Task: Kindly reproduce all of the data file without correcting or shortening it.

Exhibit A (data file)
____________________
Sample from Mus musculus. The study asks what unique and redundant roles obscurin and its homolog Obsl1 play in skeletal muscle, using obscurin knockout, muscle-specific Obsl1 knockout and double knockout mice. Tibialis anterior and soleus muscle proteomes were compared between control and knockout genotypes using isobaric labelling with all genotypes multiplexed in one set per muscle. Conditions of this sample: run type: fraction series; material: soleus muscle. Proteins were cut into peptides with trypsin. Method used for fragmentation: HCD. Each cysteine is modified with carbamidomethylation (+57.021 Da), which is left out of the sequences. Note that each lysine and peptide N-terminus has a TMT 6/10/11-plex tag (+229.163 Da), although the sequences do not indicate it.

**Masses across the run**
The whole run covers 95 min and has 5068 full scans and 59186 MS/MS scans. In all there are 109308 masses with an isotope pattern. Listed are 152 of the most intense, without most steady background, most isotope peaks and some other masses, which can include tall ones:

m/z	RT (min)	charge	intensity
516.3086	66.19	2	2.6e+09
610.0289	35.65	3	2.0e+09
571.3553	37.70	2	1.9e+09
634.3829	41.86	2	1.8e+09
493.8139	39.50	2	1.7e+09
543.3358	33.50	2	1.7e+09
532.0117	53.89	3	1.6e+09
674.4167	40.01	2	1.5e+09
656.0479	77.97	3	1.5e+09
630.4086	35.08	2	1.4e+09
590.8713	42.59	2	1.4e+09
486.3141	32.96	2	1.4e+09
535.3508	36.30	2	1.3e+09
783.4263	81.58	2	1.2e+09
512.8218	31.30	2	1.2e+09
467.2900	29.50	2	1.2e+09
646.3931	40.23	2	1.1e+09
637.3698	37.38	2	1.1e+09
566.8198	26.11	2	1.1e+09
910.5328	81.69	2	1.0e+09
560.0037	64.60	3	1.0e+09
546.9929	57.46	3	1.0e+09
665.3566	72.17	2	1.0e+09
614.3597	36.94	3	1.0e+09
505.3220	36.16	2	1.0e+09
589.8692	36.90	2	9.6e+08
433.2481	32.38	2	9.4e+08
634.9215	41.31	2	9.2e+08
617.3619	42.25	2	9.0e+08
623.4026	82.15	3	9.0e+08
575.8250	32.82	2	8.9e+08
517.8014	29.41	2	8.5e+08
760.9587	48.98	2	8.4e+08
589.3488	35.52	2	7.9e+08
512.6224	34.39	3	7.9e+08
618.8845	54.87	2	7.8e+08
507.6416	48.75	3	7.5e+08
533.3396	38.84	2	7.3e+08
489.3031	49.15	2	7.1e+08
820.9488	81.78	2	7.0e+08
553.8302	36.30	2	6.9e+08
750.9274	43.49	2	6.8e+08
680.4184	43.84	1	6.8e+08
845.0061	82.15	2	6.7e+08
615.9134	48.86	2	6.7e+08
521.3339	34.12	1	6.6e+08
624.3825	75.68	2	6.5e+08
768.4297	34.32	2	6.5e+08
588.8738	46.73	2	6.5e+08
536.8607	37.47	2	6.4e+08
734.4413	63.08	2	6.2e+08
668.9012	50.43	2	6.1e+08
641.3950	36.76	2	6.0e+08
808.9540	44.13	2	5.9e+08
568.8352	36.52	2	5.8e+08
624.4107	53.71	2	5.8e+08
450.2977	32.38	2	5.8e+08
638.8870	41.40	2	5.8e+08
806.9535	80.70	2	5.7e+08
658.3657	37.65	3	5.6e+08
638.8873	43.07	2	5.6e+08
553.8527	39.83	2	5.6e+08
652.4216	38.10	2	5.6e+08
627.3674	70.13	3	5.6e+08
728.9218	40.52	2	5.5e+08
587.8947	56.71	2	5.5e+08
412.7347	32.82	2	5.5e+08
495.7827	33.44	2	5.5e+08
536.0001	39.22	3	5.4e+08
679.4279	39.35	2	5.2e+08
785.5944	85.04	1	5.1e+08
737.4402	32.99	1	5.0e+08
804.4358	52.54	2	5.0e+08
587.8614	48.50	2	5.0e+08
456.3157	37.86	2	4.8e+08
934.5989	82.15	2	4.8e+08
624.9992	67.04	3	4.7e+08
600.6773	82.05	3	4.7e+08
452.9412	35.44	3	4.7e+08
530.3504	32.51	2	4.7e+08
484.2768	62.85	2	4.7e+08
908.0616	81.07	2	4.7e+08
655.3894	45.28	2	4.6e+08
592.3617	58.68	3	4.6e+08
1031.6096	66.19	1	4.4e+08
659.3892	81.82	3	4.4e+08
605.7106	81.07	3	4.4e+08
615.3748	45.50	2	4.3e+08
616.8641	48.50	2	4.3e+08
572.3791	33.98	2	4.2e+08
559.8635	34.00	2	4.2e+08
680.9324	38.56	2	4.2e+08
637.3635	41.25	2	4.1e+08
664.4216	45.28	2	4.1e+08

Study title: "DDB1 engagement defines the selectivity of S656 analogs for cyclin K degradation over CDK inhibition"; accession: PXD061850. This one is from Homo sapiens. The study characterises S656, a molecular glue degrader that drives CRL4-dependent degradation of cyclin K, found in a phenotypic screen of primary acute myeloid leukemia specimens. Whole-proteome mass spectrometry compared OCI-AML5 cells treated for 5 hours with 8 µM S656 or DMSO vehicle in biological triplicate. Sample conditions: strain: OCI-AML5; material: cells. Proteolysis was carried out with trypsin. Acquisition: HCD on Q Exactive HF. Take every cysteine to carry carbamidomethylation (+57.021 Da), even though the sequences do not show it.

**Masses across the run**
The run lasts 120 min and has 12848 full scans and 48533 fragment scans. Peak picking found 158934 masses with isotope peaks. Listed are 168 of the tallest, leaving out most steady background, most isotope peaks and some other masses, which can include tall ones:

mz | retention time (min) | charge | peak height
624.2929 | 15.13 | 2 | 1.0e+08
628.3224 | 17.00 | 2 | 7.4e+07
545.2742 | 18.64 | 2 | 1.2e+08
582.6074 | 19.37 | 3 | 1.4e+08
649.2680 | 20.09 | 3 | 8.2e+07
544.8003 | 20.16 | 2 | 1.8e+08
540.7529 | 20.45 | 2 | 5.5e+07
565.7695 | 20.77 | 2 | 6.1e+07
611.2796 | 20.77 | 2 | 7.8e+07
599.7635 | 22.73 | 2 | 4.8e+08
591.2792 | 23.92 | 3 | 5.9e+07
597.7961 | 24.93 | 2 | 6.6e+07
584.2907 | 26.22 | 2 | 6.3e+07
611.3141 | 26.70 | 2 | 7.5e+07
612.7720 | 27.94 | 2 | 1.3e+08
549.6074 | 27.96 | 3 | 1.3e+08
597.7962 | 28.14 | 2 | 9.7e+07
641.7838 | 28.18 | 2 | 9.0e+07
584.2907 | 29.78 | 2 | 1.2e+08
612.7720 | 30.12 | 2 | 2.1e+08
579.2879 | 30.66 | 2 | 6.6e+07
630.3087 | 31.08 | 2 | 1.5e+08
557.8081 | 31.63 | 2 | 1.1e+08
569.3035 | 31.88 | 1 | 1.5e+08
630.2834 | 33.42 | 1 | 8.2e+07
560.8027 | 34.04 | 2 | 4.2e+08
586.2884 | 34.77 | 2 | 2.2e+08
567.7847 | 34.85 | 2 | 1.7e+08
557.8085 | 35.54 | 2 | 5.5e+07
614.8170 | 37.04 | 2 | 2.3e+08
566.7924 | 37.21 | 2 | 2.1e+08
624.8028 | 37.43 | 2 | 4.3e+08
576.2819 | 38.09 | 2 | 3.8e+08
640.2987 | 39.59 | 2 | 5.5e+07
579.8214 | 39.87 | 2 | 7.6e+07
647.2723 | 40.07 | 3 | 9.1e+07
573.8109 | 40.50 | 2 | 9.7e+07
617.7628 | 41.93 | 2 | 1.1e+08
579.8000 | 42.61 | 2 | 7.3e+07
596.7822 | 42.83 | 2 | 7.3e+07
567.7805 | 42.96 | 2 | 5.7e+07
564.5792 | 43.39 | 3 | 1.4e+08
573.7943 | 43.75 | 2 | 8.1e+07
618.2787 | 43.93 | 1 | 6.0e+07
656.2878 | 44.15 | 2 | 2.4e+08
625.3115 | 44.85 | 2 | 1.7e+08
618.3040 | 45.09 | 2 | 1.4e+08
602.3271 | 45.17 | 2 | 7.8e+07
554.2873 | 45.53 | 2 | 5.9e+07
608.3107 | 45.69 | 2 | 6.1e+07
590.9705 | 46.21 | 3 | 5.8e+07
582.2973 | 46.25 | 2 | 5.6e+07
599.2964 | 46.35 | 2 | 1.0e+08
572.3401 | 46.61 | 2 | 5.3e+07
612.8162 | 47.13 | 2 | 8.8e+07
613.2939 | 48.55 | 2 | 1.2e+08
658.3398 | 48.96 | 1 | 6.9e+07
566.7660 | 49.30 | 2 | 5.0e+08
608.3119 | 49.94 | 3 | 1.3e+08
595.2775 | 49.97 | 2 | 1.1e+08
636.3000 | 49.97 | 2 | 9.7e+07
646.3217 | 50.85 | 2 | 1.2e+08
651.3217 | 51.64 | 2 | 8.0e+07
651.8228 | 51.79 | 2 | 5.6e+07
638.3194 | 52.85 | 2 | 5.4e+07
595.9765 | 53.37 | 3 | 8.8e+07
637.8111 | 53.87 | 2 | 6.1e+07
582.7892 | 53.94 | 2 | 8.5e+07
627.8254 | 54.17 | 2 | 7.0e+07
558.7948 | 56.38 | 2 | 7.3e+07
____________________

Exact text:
Sample from Mus musculus. The study asks what unique and redundant roles obscurin and its homolog Obsl1 play in skeletal muscle, using obscurin knockout, muscle-specific Obsl1 knockout and double knockout mice. Tibialis anterior and soleus muscle proteomes were compared between control and knockout genotypes using isobaric labelling with all genotypes multiplexed in one set per muscle. Conditions of this sample: run type: fraction series; material: soleus muscle. Proteins were cut into peptides with trypsin. Method used for fragmentation: HCD. Each cysteine is modified with carbamidomethylation (+57.021 Da), which is left out of the sequences. Note that each lysine and peptide N-terminus has a TMT 6/10/11-plex tag (+229.163 Da), although the sequences do not indicate it.

**Masses across the run**
The whole run covers 95 min and has 5068 full scans and 59186 MS/MS scans. In all there are 109308 masses with an isotope pattern. Listed are 152 of the most intense, without most steady background, most isotope peaks and some other masses, which can include tall ones:

m/z	RT (min)	charge	intensity
516.3086	66.19	2	2.6e+09
610.0289	35.65	3	2.0e+09
571.3553	37.70	2	1.9e+09
634.3829	41.86	2	1.8e+09
493.8139	39.50	2	1.7e+09
543.3358	33.50	2	1.7e+09
532.0117	53.89	3	1.6e+09
674.4167	40.01	2	1.5e+09
656.0479	77.97	3	1.5e+09
630.4086	35.08	2	1.4e+09
590.8713	42.59	2	1.4e+09
486.3141	32.96	2	1.4e+09
535.3508	36.30	2	1.3e+09
783.4263	81.58	2	1.2e+09
512.8218	31.30	2	1.2e+09
467.2900	29.50	2	1.2e+09
646.3931	40.23	2	1.1e+09
637.3698	37.38	2	1.1e+09
566.8198	26.11	2	1.1e+09
910.5328	81.69	2	1.0e+09
560.0037	64.60	3	1.0e+09
546.9929	57.46	3	1.0e+09
665.3566	72.17	2	1.0e+09
614.3597	36.94	3	1.0e+09
505.3220	36.16	2	1.0e+09
589.8692	36.90	2	9.6e+08
433.2481	32.38	2	9.4e+08
634.9215	41.31	2	9.2e+08
617.3619	42.25	2	9.0e+08
623.4026	82.15	3	9.0e+08
575.8250	32.82	2	8.9e+08
517.8014	29.41	2	8.5e+08
760.9587	48.98	2	8.4e+08
589.3488	35.52	2	7.9e+08
512.6224	34.39	3	7.9e+08
618.8845	54.87	2	7.8e+08
507.6416	48.75	3	7.5e+08
533.3396	38.84	2	7.3e+08
489.3031	49.15	2	7.1e+08
820.9488	81.78	2	7.0e+08
553.8302	36.30	2	6.9e+08
750.9274	43.49	2	6.8e+08
680.4184	43.84	1	6.8e+08
845.0061	82.15	2	6.7e+08
615.9134	48.86	2	6.7e+08
521.3339	34.12	1	6.6e+08
624.3825	75.68	2	6.5e+08
768.4297	34.32	2	6.5e+08
588.8738	46.73	2	6.5e+08
536.8607	37.47	2	6.4e+08
734.4413	63.08	2	6.2e+08
668.9012	50.43	2	6.1e+08
641.3950	36.76	2	6.0e+08
808.9540	44.13	2	5.9e+08
568.8352	36.52	2	5.8e+08
624.4107	53.71	2	5.8e+08
450.2977	32.38	2	5.8e+08
638.8870	41.40	2	5.8e+08
806.9535	80.70	2	5.7e+08
658.3657	37.65	3	5.6e+08
638.8873	43.07	2	5.6e+08
553.8527	39.83	2	5.6e+08
652.4216	38.10	2	5.6e+08
627.3674	70.13	3	5.6e+08
728.9218	40.52	2	5.5e+08
587.8947	56.71	2	5.5e+08
412.7347	32.82	2	5.5e+08
495.7827	33.44	2	5.5e+08
536.0001	39.22	3	5.4e+08
679.4279	39.35	2	5.2e+08
785.5944	85.04	1	5.1e+08
737.4402	32.99	1	5.0e+08
804.4358	52.54	2	5.0e+08
587.8614	48.50	2	5.0e+08
456.3157	37.86	2	4.8e+08
934.5989	82.15	2	4.8e+08
624.9992	67.04	3	4.7e+08
600.6773	82.05	3	4.7e+08
452.9412	35.44	3	4.7e+08
530.3504	32.51	2	4.7e+08
484.2768	62.85	2	4.7e+08
908.0616	81.07	2	4.7e+08
655.3894	45.28	2	4.6e+08
592.3617	58.68	3	4.6e+08
1031.6096	66.19	1	4.4e+08
659.3892	81.82	3	4.4e+08
605.7106	81.07	3	4.4e+08
615.3748	45.50	2	4.3e+08
616.8641	48.50	2	4.3e+08
572.3791	33.98	2	4.2e+08
559.8635	34.00	2	4.2e+08
680.9324	38.56	2	4.2e+08
637.3635	41.25	2	4.1e+08
664.4216	45.28	2	4.1e+08

Study title: "DDB1 engagement defines the selectivity of S656 analogs for cyclin K degradation over CDK inhibition"; accession: PXD061850. This one is from Homo sapiens. The study characterises S656, a molecular glue degrader that drives CRL4-dependent degradation of cyclin K, found in a phenotypic screen of primary acute myeloid leukemia specimens. Whole-proteome mass spectrometry compared OCI-AML5 cells treated for 5 hours with 8 µM S656 or DMSO vehicle in biological triplicate. Sample conditions: strain: OCI-AML5; material: cells. Proteolysis was carried out with trypsin. Acquisition: HCD on Q Exactive HF. Take every cysteine to carry carbamidomethylation (+57.021 Da), even though the sequences do not show it.

**Masses across the run**
The run lasts 120 min and has 12848 full scans and 48533 fragment scans. Peak picking found 158934 masses with isotope peaks. Listed are 168 of the tallest, leaving out most steady background, most isotope peaks and some other masses, which can include tall ones:

mz | retention time (min) | charge | peak height
624.2929 | 15.13 | 2 | 1.0e+08
628.3224 | 17.00 | 2 | 7.4e+07
545.2742 | 18.64 | 2 | 1.2e+08
582.6074 | 19.37 | 3 | 1.4e+08
649.2680 | 20.09 | 3 | 8.2e+07
544.8003 | 20.16 | 2 | 1.8e+08
540.7529 | 20.45 | 2 | 5.5e+07
565.7695 | 20.77 | 2 | 6.1e+07
611.2796 | 20.77 | 2 | 7.8e+07
599.7635 | 22.73 | 2 | 4.8e+08
591.2792 | 23.92 | 3 | 5.9e+07
597.7961 | 24.93 | 2 | 6.6e+07
584.2907 | 26.22 | 2 | 6.3e+07
611.3141 | 26.70 | 2 | 7.5e+07
612.7720 | 27.94 | 2 | 1.3e+08
549.6074 | 27.96 | 3 | 1.3e+08
597.7962 | 28.14 | 2 | 9.7e+07
641.7838 | 28.18 | 2 | 9.0e+07
584.2907 | 29.78 | 2 | 1.2e+08
612.7720 | 30.12 | 2 | 2.1e+08
579.2879 | 30.66 | 2 | 6.6e+07
630.3087 | 31.08 | 2 | 1.5e+08
557.8081 | 31.63 | 2 | 1.1e+08
569.3035 | 31.88 | 1 | 1.5e+08
630.2834 | 33.42 | 1 | 8.2e+07
560.8027 | 34.04 | 2 | 4.2e+08
586.2884 | 34.77 | 2 | 2.2e+08
567.7847 | 34.85 | 2 | 1.7e+08
557.8085 | 35.54 | 2 | 5.5e+07
614.8170 | 37.04 | 2 | 2.3e+08
566.7924 | 37.21 | 2 | 2.1e+08
624.8028 | 37.43 | 2 | 4.3e+08
576.2819 | 38.09 | 2 | 3.8e+08
640.2987 | 39.59 | 2 | 5.5e+07
579.8214 | 39.87 | 2 | 7.6e+07
647.2723 | 40.07 | 3 | 9.1e+07
573.8109 | 40.50 | 2 | 9.7e+07
617.7628 | 41.93 | 2 | 1.1e+08
579.8000 | 42.61 | 2 | 7.3e+07
596.7822 | 42.83 | 2 | 7.3e+07
567.7805 | 42.96 | 2 | 5.7e+07
564.5792 | 43.39 | 3 | 1.4e+08
573.7943 | 43.75 | 2 | 8.1e+07
618.2787 | 43.93 | 1 | 6.0e+07
656.2878 | 44.15 | 2 | 2.4e+08
625.3115 | 44.85 | 2 | 1.7e+08
618.3040 | 45.09 | 2 | 1.4e+08
602.3271 | 45.17 | 2 | 7.8e+07
554.2873 | 45.53 | 2 | 5.9e+07
608.3107 | 45.69 | 2 | 6.1e+07
590.9705 | 46.21 | 3 | 5.8e+07
582.2973 | 46.25 | 2 | 5.6e+07
599.2964 | 46.35 | 2 | 1.0e+08
572.3401 | 46.61 | 2 | 5.3e+07
612.8162 | 47.13 | 2 | 8.8e+07
613.2939 | 48.55 | 2 | 1.2e+08
658.3398 | 48.96 | 1 | 6.9e+07
566.7660 | 49.30 | 2 | 5.0e+08
608.3119 | 49.94 | 3 | 1.3e+08
595.2775 | 49.97 | 2 | 1.1e+08
636.3000 | 49.97 | 2 | 9.7e+07
646.3217 | 50.85 | 2 | 1.2e+08
651.3217 | 51.64 | 2 | 8.0e+07
651.8228 | 51.79 | 2 | 5.6e+07
638.3194 | 52.85 | 2 | 5.4e+07
595.9765 | 53.37 | 3 | 8.8e+07
637.8111 | 53.87 | 2 | 6.1e+07
582.7892 | 53.94 | 2 | 8.5e+07
627.8254 | 54.17 | 2 | 7.0e+07
558.7948 | 56.38 | 2 | 7.3e+07